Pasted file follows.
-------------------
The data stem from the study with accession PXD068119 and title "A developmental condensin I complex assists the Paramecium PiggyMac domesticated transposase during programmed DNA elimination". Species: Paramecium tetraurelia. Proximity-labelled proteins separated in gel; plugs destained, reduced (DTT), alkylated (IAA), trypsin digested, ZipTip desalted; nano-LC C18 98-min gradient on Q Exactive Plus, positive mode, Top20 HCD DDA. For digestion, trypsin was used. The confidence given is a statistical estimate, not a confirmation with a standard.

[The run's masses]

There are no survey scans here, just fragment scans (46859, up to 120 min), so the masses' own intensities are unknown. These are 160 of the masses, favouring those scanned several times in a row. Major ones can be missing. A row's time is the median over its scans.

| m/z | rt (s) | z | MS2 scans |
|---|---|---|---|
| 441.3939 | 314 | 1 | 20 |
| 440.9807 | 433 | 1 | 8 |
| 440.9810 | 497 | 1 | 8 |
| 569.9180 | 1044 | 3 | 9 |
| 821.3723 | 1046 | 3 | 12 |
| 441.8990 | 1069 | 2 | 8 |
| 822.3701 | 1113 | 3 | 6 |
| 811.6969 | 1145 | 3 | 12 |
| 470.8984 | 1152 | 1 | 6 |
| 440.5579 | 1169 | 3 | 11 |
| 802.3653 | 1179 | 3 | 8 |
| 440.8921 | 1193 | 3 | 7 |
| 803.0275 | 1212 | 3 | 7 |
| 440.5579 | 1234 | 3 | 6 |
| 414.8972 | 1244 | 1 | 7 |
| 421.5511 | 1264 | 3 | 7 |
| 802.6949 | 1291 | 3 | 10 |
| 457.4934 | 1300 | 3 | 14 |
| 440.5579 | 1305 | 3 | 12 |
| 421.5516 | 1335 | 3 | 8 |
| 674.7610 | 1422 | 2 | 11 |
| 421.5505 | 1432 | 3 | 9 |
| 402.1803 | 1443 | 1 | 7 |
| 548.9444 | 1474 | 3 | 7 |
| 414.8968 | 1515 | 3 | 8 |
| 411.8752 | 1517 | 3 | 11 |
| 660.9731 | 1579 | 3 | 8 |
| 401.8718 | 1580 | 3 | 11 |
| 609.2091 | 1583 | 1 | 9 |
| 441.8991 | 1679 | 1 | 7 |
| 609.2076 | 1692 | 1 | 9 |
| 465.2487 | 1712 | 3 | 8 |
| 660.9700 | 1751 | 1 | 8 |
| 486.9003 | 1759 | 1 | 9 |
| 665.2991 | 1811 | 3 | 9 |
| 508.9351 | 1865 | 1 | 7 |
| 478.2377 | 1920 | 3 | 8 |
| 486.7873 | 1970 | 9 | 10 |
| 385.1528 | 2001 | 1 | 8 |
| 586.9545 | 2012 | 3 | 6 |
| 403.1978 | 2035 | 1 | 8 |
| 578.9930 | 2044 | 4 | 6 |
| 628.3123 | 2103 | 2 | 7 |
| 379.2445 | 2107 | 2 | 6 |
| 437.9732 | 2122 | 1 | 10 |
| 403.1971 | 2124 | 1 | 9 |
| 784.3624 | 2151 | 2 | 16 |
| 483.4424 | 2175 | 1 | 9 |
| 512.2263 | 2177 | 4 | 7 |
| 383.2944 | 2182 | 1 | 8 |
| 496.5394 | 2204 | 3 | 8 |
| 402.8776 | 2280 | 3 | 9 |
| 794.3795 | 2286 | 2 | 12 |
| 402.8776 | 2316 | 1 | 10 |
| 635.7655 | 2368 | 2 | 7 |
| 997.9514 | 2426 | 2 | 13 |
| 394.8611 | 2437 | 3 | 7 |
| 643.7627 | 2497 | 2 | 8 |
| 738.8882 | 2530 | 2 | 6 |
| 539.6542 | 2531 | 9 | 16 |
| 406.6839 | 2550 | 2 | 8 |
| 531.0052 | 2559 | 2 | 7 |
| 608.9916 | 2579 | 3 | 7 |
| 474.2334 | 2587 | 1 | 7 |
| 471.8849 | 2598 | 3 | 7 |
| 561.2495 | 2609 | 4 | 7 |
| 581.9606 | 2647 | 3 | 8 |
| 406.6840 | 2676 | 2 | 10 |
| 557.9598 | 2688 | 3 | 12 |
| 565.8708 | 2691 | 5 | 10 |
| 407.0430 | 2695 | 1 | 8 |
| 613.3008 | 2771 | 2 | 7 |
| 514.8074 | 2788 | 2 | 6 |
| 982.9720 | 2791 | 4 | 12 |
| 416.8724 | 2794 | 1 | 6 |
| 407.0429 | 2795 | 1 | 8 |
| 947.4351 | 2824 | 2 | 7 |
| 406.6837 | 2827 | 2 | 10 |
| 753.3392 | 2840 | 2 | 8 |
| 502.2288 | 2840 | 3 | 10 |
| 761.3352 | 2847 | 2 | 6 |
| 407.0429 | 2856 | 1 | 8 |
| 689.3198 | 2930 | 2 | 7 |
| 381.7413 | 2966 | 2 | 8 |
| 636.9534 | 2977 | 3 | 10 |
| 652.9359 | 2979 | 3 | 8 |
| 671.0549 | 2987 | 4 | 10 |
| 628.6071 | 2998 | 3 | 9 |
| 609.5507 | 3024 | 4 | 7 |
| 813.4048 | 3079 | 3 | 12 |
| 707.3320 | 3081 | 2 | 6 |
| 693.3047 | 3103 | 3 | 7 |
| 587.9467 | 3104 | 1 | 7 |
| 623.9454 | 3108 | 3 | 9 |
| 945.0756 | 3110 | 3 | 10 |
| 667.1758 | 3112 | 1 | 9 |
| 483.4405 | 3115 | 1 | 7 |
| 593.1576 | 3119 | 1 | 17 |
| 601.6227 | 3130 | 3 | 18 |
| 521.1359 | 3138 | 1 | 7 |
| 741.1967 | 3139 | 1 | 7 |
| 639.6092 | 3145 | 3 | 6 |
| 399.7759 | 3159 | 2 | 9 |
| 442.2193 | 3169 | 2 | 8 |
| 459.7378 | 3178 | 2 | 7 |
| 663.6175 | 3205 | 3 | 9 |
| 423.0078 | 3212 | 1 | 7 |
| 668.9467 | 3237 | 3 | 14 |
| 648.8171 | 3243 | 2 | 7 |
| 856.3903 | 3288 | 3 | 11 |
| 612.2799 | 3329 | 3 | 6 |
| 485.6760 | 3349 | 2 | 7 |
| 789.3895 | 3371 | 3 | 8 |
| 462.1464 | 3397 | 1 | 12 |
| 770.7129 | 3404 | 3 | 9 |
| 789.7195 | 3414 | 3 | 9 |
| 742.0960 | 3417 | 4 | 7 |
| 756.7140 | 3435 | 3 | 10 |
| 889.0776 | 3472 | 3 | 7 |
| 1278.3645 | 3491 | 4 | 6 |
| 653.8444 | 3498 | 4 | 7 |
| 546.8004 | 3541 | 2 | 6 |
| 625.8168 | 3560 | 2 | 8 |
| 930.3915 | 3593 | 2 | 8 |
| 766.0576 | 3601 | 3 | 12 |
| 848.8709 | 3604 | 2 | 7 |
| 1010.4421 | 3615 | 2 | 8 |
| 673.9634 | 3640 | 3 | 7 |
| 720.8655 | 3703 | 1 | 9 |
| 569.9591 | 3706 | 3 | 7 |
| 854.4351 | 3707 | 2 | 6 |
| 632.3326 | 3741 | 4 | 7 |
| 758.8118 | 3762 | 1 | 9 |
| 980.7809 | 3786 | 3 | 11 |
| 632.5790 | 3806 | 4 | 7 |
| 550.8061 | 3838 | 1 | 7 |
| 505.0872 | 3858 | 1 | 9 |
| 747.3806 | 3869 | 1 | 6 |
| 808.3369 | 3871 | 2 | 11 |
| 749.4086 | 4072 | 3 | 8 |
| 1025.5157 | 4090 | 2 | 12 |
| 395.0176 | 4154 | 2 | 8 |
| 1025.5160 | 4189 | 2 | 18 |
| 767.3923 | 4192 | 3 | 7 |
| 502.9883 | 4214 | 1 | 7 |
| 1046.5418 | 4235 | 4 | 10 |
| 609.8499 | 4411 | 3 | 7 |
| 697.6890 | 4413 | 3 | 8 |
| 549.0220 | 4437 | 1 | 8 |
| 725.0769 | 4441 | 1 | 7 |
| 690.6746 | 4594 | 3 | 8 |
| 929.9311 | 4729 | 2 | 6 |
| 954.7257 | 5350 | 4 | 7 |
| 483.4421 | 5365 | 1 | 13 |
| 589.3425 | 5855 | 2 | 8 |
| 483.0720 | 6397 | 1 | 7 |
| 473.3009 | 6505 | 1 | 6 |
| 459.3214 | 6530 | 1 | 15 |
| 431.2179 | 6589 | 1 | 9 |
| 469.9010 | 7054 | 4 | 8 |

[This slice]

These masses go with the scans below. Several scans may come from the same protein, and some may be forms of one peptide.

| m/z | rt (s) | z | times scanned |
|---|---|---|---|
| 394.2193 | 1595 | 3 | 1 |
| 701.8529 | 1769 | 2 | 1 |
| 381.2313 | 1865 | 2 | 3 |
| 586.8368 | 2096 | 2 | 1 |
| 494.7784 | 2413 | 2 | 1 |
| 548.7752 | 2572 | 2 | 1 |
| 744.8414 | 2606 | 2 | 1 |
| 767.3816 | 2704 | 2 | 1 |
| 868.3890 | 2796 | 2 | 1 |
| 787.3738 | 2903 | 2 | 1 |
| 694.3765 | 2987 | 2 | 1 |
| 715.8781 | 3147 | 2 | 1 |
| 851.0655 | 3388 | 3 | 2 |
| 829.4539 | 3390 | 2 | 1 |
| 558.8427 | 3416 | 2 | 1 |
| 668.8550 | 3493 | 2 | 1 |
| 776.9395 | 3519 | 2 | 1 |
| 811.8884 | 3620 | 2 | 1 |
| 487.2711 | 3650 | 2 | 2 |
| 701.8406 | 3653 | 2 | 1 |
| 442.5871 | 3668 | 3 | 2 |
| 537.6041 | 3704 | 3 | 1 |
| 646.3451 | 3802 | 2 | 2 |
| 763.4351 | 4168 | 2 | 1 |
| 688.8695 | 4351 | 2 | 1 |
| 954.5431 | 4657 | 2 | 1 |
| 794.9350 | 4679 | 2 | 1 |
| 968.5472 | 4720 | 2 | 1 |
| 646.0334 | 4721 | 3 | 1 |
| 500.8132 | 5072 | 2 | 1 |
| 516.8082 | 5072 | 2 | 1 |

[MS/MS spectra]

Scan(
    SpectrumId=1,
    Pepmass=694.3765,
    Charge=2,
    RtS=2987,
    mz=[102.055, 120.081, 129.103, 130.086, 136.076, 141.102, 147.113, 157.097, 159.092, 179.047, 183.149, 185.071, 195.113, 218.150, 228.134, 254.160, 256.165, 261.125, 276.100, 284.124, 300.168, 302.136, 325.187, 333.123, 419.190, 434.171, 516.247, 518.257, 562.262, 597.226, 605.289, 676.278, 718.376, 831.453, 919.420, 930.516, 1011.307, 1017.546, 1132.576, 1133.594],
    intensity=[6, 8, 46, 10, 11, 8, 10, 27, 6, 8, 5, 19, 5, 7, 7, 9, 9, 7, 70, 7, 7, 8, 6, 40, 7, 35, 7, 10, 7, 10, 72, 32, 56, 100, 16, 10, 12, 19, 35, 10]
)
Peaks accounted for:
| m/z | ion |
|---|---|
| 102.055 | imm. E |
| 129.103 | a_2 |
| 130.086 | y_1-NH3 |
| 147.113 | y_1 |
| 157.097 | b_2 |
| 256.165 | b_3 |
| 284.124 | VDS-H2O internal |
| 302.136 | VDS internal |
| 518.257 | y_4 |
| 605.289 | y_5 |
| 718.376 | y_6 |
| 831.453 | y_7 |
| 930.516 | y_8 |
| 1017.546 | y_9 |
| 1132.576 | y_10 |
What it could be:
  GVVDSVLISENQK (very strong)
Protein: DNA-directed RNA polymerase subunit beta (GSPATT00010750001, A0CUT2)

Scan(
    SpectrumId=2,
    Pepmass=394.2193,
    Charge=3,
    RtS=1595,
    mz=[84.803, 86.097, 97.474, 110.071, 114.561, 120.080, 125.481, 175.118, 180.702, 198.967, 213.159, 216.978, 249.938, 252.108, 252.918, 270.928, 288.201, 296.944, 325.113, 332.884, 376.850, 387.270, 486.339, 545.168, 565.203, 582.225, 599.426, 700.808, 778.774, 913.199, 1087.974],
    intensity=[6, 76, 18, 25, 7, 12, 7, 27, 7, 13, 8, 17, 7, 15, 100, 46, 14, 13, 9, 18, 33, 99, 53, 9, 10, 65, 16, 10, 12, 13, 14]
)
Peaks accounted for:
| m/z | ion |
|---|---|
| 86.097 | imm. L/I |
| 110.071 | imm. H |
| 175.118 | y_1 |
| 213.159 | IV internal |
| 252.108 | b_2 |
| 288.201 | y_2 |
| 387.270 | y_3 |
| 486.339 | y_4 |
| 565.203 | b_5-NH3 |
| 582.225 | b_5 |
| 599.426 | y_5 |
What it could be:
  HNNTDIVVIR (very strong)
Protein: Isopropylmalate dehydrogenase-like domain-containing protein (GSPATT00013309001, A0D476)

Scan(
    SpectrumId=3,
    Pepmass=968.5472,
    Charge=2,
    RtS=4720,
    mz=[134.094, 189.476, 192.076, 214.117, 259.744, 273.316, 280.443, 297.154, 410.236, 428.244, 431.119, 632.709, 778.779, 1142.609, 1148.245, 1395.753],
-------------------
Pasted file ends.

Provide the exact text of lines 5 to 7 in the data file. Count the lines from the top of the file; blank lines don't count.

|---|---|---|---|
| 441.3939 | 314 | 1 | 20 |
| 440.9807 | 433 | 1 | 8 |